Australia Education ISTE

Teaching Math Through Entrepreneurship, Yes Please [ISTE 2017]

Australian Startup, Cashtivity Teaches Real World Math Through An Entrepreneurship Lens

Cashtivity-top Teaching Math Through Entrepreneurship, Yes Please [ISTE 2017]

Cashtivity teaches math trough the lens of entrepreneurship

We spent a good part of the day researching Cashtivity and when we heard, “teaching math through the entrepreneurship lens” we perked up like a dog when the bell rings.

Let’s face it math is boring. Real boring. The way teachers teach math hasn’t changed in over 75 years. You get the fundamentals, you apply the fundamentals and maybe, if you’re lucky, you get some cool word problems. After a student’s skills have been assessed and they’ve mastered the material, they move on. That’s it.

“I’m never going to use this in real life” are words that math teachers and parents are all too familiar with when it comes to the subject.

Australian startup Cashtivity is solving all that and more. Teachers struggle with finding real world examples for how math is applied, that they can share with their students. “Teacher’s are building a bridge, between traditional math and go across the bridge in the real world” Marissa Di Pasquale, the company’s founder said.

That bridge is Cashtivity, a digital project based learning platform that teaches math skills through the entrepreneurial lens. The platform calls for students to build businesses in just about any industry that they want. Through the platform the students learn five important, but basic business skills:

  • Students brainstorm ideas
  • go out and test customer discovery
  • define, refine product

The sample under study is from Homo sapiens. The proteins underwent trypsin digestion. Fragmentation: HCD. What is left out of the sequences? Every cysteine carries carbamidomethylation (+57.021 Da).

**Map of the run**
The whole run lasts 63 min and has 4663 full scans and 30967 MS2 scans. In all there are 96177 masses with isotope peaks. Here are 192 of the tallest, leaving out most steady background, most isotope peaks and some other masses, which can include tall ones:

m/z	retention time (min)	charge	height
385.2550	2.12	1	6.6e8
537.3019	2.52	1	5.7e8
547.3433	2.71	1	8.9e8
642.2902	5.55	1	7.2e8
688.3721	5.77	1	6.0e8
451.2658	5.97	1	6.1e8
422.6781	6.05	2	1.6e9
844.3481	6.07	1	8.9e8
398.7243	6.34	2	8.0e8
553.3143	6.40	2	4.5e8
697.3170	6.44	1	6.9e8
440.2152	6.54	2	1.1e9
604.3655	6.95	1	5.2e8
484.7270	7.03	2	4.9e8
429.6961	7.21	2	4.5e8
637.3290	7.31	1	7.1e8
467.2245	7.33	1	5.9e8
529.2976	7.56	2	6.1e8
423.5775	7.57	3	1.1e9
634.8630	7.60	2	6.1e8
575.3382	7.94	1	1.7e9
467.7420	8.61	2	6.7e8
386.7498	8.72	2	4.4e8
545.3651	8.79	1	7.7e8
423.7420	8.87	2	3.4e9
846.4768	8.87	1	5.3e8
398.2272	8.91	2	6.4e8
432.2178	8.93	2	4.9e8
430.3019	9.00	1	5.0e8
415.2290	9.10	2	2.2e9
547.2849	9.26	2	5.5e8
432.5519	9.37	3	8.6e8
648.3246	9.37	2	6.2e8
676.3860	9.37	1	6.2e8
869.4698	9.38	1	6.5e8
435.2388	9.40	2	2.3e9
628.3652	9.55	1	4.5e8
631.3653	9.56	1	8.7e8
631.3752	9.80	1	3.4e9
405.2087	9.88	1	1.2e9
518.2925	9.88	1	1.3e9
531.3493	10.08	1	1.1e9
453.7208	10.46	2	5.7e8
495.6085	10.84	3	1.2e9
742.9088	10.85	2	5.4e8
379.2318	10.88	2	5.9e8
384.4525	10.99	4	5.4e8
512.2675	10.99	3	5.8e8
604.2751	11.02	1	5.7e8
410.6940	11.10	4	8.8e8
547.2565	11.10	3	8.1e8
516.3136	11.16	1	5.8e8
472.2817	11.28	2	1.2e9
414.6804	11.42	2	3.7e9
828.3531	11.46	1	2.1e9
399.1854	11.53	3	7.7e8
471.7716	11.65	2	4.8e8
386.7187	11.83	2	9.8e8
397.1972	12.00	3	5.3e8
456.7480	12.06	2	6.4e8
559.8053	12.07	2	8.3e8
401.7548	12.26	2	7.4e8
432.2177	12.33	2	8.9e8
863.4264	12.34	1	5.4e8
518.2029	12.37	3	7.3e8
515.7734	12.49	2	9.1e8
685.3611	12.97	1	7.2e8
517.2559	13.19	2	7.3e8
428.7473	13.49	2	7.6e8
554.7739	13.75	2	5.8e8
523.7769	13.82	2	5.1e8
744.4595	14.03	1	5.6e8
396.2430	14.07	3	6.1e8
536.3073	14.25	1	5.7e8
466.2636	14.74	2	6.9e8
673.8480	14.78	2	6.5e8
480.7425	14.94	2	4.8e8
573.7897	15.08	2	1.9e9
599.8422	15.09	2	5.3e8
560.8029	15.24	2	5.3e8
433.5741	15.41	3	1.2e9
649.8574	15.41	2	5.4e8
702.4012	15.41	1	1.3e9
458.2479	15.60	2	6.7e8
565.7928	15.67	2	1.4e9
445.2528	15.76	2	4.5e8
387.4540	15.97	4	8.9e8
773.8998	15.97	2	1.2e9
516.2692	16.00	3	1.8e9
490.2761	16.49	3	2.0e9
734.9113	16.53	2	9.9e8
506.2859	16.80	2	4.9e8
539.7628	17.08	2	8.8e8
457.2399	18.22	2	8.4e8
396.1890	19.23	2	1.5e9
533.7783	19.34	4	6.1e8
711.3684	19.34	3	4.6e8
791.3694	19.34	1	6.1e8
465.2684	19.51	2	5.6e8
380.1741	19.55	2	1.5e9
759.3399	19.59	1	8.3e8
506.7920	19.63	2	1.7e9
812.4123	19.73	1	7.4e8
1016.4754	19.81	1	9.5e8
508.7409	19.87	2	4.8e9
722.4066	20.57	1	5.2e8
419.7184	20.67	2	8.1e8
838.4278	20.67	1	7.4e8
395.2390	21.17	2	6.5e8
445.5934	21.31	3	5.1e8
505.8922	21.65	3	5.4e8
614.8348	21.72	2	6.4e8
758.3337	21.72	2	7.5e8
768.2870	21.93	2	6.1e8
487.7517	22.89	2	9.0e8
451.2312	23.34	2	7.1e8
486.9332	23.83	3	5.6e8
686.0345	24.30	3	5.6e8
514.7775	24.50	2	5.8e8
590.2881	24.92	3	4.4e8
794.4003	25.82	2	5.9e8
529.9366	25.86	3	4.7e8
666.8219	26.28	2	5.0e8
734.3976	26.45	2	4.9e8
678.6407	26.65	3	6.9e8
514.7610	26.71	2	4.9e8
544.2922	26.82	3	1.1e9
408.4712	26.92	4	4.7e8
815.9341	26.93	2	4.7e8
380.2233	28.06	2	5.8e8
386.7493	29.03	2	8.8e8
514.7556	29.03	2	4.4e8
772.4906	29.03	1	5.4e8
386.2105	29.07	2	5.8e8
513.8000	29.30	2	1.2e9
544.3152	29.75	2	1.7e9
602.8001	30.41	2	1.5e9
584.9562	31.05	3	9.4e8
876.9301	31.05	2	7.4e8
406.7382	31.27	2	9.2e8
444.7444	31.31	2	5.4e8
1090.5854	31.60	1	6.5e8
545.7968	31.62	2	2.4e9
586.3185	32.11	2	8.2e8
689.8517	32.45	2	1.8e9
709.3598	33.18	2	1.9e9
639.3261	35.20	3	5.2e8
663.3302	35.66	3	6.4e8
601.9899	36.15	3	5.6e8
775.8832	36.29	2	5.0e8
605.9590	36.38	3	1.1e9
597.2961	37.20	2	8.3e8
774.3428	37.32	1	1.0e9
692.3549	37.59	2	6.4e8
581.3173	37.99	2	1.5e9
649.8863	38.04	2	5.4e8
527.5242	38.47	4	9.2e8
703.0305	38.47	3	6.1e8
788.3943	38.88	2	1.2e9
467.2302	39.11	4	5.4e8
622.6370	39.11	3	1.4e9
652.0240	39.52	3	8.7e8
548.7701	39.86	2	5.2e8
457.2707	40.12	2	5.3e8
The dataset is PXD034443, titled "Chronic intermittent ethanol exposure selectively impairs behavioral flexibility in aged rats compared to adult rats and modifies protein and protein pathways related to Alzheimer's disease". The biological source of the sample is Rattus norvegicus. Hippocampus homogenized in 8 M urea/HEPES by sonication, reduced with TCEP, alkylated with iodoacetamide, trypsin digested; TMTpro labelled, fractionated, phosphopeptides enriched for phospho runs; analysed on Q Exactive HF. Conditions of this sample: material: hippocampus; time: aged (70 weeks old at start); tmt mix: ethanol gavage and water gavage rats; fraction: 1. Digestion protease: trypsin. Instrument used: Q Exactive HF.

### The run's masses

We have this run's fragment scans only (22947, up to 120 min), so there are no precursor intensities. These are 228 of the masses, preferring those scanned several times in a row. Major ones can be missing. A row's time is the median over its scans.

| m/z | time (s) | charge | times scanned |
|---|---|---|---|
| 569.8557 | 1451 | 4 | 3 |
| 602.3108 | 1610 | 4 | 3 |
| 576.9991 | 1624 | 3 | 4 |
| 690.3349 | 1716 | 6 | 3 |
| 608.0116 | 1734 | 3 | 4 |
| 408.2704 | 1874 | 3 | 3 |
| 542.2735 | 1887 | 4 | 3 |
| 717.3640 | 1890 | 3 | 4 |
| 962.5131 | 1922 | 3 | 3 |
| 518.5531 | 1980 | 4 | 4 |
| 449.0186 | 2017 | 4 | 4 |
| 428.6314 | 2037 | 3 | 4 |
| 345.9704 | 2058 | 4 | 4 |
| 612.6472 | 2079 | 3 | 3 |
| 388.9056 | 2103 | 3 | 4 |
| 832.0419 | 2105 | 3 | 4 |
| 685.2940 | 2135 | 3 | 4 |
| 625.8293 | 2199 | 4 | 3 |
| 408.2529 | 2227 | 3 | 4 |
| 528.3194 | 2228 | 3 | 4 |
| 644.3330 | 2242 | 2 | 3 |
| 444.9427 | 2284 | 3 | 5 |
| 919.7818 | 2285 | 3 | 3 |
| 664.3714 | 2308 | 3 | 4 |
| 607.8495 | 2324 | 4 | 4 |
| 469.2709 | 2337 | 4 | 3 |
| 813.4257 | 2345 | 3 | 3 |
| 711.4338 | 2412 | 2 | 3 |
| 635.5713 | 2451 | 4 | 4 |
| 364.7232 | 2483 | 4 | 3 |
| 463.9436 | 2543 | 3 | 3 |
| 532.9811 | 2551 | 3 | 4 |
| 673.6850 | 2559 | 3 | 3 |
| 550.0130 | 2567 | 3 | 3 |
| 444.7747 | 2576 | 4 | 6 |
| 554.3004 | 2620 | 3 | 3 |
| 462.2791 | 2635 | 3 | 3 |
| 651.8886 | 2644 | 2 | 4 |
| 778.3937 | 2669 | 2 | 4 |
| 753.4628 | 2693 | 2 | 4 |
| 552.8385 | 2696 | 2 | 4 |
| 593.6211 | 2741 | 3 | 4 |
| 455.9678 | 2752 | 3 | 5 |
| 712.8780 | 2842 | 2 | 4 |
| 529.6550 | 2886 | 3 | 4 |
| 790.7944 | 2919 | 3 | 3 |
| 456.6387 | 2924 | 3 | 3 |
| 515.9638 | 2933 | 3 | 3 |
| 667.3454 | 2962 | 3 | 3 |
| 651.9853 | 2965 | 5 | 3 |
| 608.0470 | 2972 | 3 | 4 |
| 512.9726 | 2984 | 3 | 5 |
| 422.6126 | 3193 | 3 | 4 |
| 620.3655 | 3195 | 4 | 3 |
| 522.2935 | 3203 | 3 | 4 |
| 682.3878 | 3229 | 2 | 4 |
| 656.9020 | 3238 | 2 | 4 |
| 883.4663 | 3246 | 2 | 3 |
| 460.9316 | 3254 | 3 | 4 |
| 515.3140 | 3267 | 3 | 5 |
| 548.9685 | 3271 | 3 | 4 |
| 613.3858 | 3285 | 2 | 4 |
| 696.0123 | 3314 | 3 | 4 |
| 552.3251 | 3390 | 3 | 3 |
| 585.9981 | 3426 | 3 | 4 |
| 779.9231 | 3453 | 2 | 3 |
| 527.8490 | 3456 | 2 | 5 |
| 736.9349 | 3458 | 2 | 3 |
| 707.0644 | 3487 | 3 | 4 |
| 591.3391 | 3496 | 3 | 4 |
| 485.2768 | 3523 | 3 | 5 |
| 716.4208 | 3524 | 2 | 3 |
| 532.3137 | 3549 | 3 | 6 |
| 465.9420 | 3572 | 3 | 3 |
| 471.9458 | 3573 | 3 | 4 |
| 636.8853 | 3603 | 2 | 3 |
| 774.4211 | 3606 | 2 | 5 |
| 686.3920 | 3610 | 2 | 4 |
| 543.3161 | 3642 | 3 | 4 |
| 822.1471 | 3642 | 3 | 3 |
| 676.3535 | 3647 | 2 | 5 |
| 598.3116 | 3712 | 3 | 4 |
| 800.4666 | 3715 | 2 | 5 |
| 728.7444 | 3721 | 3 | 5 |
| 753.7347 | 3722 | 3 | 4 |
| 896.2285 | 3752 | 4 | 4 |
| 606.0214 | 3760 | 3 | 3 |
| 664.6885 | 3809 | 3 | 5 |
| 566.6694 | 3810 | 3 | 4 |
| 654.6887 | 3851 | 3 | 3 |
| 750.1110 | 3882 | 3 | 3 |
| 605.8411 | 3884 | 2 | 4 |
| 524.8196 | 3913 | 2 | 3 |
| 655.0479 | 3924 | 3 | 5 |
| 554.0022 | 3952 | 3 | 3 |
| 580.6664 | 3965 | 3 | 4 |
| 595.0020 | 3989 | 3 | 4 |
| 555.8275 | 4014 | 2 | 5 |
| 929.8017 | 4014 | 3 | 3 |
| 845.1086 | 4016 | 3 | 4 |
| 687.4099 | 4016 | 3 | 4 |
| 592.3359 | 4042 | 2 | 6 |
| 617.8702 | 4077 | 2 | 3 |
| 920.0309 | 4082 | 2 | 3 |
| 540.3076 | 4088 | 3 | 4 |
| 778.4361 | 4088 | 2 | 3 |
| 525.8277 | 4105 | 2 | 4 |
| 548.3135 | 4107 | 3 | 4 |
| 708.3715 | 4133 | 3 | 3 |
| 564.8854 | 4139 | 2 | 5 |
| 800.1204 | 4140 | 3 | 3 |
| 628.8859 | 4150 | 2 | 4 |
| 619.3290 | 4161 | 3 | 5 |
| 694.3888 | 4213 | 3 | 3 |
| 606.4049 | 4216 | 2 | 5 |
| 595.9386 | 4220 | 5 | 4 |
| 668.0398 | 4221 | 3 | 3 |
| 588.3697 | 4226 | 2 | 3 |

• go to market
  • sell, banking, replenish supplies, payback investors

Taechers can peruse hundreds of challenges on the Cashtivity platform that they can share with their students. They can create their own or turn to other teachers on their same campus and share those challenges.

Through the Cashtivity process several math skills will be taught to the students. Teachers can keep the Cashtivity company’s students they create in the virtual framework, but a lot of teachers and schools have actually allowed students to create actual businesses, showing them off at Field Day, an assembly or an entrepreneurship fair. Business ideas have ranged from candy and fruit stands to t-shirt design businesses.

When it comes to real world skills and math, Di Pasquale talks about a student who loves the Rolling Stones. Like many, the young lady aspires to be a rockstar when she grows up. Through Cashtivity she may find that it’s more lucrative to be the Rolling Stone’s manager than an actual member of the band.

There are hundreds of teachers and schools now using Cashtivity with thousands of students. You can check out Cashtivity in person at ISTE 2017 in San Antonio June 25th-28th at the Startup Pavilion booth #2132 and online at cashtivity.com